Many members are finding themselves with extra duties at the beginning and end of the school day. We look at the legal issues around pick-up and drop-off.
Schools owe a duty to provide adequate supervision at bus stops used by students, even those not immediately adjacent to school premises. Similarly, schools owe a duty to supervise the safe arrival at and departure from school grounds for students.
With the COVID-19 social distancing requirements, many schools have stipulated that parents must remain offsite, and that drop-offs and pick-ups be choreographed to minimise parental contact with other students, staff and parents. In practice, the burden of managing this, particularly in primary schools, falls to teachers and support staff, resulting in further workload increases through additional duties.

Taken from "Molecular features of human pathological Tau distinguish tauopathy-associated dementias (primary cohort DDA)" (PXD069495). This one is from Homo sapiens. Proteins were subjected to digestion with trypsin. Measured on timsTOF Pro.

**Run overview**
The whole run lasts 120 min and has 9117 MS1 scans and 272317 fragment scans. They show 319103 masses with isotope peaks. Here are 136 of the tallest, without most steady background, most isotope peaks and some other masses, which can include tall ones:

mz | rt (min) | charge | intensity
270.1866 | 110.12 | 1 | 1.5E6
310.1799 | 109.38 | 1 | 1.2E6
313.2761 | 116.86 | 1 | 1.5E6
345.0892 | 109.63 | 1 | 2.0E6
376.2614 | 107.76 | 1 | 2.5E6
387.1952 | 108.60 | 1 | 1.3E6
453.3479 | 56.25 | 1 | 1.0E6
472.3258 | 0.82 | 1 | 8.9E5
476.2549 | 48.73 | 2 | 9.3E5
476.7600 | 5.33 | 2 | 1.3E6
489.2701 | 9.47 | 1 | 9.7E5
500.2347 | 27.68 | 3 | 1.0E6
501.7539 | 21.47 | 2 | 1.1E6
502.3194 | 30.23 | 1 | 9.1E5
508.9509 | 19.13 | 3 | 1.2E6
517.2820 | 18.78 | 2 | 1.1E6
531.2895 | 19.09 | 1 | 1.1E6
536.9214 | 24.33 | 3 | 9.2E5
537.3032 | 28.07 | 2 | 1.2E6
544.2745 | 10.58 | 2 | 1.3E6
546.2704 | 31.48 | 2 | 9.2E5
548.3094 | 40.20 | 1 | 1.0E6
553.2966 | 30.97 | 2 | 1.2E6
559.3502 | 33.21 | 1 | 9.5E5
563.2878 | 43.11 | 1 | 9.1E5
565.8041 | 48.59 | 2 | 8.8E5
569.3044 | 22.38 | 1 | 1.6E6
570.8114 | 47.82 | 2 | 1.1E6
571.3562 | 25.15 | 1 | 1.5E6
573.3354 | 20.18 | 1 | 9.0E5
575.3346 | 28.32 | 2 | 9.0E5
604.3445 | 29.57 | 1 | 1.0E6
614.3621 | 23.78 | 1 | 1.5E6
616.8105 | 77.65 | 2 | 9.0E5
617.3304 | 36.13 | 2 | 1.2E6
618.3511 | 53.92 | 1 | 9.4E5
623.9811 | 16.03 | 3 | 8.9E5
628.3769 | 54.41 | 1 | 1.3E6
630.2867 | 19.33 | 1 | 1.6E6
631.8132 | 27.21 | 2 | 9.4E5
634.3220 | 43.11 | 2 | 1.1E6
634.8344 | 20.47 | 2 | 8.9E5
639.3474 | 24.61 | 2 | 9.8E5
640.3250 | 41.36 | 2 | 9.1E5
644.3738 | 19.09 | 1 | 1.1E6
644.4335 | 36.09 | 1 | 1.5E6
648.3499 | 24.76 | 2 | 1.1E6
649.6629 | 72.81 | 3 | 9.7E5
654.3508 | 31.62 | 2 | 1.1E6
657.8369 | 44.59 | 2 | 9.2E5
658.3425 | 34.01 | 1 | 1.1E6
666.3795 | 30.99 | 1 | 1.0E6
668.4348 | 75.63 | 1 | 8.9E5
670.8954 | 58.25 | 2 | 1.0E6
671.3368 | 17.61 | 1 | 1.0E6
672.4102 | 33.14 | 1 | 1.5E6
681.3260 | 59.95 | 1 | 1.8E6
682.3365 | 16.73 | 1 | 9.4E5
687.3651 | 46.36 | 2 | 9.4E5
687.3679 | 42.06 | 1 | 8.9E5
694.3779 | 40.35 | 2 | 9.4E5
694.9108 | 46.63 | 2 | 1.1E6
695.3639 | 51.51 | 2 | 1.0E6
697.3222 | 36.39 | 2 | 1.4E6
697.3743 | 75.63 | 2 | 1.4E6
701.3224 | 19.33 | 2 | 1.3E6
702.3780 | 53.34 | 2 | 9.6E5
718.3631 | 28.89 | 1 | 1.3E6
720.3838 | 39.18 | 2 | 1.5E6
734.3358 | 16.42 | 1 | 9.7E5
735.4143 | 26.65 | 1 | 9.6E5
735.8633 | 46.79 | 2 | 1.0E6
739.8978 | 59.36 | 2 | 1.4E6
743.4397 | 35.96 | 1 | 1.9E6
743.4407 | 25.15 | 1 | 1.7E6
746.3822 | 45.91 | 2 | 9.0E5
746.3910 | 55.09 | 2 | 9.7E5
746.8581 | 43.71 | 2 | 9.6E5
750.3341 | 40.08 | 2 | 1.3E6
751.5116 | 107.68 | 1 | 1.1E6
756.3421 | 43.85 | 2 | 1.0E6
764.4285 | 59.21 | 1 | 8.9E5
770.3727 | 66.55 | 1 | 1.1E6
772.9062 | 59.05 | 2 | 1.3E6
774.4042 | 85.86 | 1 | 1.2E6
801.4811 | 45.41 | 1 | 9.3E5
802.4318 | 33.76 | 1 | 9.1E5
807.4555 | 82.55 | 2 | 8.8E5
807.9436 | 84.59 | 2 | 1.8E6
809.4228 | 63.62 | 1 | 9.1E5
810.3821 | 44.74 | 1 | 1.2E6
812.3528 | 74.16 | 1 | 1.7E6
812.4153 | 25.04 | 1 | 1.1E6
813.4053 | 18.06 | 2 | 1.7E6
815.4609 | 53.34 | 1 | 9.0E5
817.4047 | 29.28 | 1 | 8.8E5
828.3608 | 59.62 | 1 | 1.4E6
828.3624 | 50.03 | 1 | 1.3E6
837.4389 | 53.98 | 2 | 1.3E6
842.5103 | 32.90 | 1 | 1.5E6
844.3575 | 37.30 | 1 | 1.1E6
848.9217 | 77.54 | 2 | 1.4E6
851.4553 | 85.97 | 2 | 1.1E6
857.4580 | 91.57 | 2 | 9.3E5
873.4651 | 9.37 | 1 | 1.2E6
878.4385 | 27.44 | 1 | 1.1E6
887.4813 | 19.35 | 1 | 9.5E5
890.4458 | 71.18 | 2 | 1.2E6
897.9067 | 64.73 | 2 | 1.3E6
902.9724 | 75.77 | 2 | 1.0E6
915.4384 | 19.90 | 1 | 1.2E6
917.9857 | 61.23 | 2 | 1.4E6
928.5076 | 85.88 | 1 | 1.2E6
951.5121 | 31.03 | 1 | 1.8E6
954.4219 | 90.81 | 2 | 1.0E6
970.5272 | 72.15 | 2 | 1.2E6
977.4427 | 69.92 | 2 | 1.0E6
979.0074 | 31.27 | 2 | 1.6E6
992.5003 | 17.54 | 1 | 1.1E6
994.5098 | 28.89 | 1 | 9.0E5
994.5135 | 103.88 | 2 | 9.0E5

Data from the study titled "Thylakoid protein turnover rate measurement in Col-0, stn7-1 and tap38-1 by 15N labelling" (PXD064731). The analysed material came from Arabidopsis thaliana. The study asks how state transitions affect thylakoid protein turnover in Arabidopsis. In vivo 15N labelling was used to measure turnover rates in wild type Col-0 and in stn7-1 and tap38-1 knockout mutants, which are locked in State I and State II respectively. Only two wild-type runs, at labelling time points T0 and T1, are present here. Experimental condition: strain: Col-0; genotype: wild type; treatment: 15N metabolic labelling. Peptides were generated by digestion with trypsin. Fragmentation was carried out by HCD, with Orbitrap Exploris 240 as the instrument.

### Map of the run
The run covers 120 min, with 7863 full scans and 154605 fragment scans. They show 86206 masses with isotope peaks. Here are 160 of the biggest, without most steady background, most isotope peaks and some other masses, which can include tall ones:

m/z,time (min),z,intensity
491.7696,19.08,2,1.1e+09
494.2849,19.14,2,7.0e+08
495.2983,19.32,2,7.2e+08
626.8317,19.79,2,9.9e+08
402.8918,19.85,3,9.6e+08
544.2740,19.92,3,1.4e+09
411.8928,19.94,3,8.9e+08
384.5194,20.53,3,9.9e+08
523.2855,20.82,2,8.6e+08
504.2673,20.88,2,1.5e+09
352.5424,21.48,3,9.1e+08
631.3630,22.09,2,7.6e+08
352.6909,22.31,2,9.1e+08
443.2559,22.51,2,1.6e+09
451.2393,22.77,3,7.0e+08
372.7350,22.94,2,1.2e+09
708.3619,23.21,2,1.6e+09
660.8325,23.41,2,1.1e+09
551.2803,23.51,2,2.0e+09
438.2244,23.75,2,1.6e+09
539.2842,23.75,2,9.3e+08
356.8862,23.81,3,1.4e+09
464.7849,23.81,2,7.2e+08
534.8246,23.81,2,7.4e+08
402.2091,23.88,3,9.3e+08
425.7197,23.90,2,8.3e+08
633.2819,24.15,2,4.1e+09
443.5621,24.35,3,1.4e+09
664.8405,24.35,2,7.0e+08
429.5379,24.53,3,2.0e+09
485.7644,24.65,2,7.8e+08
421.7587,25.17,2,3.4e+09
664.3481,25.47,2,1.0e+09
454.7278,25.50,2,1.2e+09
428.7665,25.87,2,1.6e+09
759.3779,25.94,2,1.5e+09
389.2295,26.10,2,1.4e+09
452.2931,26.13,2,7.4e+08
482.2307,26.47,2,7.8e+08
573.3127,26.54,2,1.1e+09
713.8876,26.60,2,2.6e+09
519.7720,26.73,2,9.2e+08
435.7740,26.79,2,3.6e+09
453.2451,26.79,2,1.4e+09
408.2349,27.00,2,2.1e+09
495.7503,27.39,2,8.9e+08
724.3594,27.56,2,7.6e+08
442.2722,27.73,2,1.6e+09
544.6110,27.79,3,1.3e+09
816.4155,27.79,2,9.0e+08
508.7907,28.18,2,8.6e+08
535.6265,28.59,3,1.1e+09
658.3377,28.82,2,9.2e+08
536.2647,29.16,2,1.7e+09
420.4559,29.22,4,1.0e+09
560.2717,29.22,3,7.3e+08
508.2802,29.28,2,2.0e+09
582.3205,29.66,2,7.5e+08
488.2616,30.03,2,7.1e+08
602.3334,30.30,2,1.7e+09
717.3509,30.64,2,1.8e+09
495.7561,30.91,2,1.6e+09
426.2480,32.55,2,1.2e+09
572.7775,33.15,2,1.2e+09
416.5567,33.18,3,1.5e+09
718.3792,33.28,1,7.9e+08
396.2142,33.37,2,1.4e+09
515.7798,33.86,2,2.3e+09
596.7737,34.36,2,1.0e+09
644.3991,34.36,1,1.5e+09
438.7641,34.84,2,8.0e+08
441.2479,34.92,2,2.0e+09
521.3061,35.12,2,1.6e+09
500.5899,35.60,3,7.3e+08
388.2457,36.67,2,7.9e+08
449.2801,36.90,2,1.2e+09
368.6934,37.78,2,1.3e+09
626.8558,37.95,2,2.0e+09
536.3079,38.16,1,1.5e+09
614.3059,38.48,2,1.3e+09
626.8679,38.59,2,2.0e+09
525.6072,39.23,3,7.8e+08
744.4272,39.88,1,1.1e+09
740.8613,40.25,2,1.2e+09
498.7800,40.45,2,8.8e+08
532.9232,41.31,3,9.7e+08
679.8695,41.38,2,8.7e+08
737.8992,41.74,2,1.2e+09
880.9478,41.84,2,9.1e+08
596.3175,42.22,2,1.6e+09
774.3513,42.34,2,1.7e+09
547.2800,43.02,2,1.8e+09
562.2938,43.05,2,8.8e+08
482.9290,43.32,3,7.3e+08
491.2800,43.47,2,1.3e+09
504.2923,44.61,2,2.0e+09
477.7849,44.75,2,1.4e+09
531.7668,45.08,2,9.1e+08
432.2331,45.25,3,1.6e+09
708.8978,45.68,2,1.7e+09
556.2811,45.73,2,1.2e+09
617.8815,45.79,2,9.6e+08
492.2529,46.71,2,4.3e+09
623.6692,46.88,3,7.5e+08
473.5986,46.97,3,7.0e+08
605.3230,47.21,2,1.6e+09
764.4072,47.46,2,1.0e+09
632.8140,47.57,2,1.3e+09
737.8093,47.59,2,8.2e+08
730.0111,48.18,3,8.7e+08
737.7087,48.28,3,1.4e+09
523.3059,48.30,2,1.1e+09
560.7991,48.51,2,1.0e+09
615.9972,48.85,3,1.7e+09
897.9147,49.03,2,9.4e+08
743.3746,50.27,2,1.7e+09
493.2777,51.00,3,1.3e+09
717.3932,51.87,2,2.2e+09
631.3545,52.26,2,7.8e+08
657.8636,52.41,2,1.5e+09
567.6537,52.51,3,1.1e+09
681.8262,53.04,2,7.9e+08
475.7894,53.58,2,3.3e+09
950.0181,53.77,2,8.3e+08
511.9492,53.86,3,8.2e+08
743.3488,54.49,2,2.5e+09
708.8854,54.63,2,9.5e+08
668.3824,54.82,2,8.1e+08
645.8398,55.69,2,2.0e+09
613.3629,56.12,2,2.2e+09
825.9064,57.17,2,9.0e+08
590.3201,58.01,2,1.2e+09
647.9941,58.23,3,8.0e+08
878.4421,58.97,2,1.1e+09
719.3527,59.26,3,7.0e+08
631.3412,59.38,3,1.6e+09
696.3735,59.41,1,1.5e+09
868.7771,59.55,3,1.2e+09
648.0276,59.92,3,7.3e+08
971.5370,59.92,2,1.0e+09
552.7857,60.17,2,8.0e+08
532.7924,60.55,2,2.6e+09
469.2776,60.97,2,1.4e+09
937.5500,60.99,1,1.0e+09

The requirement to identify and put in place arrangements to protect students and others from foreseeable risks lies with the school. However, the duty of care in the provision of supervision is a shared responsibility of both the employee and employer.
The IEU is often asked what the practical consequences are for a teacher or member of support staff if a student suffers serious injury while under their supervision. The issue of providing reasonable supervision overlaps with several common law duties owed by employees to employers, the most notable being the duty to obey reasonable and lawful directions, and the duty to exercise reasonable care in carrying out their employment.